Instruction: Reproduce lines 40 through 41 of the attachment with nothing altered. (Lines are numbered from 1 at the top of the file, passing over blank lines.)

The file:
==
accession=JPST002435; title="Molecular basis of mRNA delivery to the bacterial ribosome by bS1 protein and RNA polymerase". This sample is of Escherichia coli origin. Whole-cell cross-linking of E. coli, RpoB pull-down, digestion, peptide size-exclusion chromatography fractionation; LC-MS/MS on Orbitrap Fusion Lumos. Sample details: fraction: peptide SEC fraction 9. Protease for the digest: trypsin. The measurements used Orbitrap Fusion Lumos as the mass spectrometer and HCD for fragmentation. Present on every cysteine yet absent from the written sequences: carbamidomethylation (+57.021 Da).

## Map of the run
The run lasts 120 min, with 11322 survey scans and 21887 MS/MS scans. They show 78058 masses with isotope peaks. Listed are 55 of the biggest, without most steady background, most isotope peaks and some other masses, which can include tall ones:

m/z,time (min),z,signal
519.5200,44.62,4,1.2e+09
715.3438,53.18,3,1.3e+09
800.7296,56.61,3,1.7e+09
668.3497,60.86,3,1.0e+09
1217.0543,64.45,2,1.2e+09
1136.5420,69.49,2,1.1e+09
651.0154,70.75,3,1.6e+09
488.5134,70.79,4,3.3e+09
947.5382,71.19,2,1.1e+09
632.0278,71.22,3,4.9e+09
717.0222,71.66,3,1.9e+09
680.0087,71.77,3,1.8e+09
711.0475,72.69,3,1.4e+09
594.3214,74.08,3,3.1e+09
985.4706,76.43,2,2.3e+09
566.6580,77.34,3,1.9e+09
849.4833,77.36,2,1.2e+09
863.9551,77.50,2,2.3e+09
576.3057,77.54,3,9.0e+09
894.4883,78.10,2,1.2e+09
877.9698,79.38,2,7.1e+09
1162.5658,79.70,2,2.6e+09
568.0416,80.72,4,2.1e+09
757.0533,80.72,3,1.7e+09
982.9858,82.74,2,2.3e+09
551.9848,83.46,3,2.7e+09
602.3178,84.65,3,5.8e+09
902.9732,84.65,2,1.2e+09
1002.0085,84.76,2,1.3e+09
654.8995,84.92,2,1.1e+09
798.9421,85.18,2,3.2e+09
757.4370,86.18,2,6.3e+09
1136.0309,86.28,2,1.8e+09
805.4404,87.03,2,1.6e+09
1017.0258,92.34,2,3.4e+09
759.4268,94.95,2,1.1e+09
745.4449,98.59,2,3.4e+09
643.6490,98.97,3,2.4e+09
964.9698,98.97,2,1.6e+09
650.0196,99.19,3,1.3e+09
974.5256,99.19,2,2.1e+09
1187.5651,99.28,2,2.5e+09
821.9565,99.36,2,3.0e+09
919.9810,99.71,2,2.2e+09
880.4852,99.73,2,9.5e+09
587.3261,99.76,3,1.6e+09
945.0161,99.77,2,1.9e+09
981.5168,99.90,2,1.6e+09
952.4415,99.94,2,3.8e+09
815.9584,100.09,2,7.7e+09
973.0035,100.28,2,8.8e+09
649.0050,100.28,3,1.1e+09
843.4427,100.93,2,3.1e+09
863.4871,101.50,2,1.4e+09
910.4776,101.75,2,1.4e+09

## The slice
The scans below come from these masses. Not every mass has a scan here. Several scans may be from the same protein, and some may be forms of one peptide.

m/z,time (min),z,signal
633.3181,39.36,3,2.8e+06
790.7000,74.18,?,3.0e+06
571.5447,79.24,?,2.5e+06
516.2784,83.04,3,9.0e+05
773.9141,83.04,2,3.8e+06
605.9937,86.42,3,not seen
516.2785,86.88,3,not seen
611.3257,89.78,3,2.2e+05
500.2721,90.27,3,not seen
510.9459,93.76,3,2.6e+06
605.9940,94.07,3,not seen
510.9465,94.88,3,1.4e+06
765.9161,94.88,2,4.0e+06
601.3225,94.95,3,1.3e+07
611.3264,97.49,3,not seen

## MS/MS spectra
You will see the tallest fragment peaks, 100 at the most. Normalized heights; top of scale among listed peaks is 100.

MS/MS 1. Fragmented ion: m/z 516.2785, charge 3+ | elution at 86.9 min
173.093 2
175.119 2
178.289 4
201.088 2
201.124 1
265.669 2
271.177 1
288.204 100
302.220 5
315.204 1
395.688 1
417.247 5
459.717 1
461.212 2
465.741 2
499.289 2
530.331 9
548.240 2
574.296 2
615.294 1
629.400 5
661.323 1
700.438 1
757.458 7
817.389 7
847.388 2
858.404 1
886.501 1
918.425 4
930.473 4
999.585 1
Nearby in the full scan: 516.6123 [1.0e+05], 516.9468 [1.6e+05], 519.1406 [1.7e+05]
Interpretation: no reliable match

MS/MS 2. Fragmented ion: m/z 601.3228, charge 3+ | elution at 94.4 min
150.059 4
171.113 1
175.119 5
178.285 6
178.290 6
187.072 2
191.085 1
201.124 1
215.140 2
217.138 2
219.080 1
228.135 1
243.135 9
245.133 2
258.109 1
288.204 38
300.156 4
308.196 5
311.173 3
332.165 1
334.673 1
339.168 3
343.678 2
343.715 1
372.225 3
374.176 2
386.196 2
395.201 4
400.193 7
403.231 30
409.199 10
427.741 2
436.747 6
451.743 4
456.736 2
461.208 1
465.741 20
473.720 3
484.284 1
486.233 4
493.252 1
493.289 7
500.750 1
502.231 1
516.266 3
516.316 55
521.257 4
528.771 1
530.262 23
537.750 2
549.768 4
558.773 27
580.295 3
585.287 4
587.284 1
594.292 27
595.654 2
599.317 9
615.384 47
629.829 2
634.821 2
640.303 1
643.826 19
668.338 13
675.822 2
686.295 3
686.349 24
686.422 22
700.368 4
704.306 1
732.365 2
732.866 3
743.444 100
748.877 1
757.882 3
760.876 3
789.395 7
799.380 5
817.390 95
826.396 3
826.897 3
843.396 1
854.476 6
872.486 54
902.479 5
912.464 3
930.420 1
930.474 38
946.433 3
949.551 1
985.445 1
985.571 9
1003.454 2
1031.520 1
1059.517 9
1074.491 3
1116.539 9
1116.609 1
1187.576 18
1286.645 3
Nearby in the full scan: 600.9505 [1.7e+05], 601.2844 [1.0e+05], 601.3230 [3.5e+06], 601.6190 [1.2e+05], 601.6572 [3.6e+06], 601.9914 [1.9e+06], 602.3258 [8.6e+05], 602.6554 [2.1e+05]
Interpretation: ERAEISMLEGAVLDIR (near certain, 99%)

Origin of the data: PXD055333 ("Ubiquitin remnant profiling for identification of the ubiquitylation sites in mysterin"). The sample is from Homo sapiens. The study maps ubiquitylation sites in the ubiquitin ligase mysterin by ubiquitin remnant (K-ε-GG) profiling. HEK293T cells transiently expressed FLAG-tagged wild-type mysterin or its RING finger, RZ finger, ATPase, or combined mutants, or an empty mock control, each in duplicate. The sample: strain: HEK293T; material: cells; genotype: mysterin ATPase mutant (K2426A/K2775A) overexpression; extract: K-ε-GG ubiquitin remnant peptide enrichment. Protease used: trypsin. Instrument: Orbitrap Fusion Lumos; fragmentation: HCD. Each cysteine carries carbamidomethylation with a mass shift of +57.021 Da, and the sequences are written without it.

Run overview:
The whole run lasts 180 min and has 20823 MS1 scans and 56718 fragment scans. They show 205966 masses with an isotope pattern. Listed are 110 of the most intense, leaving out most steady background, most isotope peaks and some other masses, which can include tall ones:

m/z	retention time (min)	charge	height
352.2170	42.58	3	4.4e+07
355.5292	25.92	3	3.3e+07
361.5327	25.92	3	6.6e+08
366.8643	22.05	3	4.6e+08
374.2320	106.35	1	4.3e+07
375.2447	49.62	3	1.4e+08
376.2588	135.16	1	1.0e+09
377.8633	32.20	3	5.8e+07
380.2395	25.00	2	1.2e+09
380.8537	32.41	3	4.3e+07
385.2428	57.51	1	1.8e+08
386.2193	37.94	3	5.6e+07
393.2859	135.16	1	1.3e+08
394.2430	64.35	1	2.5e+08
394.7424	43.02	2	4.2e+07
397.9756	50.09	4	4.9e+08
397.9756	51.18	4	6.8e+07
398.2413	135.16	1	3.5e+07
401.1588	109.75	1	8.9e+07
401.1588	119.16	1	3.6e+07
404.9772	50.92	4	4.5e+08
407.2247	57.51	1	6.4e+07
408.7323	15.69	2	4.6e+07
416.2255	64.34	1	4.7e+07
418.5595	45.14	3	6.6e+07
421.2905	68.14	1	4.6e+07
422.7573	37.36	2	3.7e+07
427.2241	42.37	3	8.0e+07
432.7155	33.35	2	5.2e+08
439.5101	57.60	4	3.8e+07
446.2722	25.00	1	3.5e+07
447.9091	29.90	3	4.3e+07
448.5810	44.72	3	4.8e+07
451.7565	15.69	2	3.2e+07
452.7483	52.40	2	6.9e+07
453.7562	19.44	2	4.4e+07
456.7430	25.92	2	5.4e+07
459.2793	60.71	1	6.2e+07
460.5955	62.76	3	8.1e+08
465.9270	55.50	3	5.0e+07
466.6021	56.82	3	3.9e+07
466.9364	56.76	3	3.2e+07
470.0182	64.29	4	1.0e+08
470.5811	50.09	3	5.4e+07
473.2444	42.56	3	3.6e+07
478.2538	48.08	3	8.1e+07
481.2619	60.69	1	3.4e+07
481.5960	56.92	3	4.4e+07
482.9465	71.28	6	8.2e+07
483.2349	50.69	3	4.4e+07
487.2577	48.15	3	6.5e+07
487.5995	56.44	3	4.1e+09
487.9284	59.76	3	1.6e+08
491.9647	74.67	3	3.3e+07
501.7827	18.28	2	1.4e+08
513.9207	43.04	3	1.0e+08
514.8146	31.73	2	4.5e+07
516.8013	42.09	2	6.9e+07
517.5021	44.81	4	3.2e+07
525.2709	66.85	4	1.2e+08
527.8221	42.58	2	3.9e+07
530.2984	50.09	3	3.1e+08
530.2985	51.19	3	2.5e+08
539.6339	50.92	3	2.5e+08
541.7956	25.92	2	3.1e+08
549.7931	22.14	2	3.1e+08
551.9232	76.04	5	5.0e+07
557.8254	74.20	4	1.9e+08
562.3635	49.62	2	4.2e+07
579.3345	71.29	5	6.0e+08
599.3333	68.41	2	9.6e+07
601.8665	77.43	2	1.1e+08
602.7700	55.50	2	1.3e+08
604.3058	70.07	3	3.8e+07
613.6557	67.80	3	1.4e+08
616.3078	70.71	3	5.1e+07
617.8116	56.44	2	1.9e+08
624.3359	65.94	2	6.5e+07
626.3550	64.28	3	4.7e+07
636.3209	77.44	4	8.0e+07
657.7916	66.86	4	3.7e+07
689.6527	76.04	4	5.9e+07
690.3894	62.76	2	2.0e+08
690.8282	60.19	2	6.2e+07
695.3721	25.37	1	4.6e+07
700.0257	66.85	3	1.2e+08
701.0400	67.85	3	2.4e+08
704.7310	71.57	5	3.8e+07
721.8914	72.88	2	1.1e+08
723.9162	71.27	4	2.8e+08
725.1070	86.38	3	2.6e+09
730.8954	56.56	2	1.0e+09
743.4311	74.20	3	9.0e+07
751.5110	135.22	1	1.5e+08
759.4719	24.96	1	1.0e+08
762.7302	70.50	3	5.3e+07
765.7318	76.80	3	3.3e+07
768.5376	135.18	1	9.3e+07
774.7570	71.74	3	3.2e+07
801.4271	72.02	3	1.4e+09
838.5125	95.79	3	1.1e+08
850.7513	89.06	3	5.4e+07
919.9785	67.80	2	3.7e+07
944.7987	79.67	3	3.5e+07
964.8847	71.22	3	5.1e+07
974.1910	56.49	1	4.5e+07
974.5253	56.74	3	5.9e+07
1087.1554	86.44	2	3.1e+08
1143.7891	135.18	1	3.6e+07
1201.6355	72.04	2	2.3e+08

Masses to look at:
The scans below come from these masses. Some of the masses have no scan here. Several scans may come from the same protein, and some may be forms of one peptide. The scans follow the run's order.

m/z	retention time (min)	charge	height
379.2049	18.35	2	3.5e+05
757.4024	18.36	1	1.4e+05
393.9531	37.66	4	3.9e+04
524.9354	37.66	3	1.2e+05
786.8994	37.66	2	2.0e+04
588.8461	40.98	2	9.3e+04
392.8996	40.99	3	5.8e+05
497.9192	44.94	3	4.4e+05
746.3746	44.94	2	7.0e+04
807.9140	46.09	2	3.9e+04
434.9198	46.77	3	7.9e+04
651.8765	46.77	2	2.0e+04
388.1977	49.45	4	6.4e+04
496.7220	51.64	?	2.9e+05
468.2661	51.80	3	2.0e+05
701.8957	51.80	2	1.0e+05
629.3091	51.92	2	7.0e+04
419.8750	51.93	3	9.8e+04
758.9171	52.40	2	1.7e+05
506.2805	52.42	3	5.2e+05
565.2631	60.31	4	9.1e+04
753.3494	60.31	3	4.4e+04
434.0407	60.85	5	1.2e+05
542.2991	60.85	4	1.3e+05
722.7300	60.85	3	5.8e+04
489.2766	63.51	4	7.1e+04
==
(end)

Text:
759.4268,94.95,2,1.1e+09
745.4449,98.59,2,3.4e+09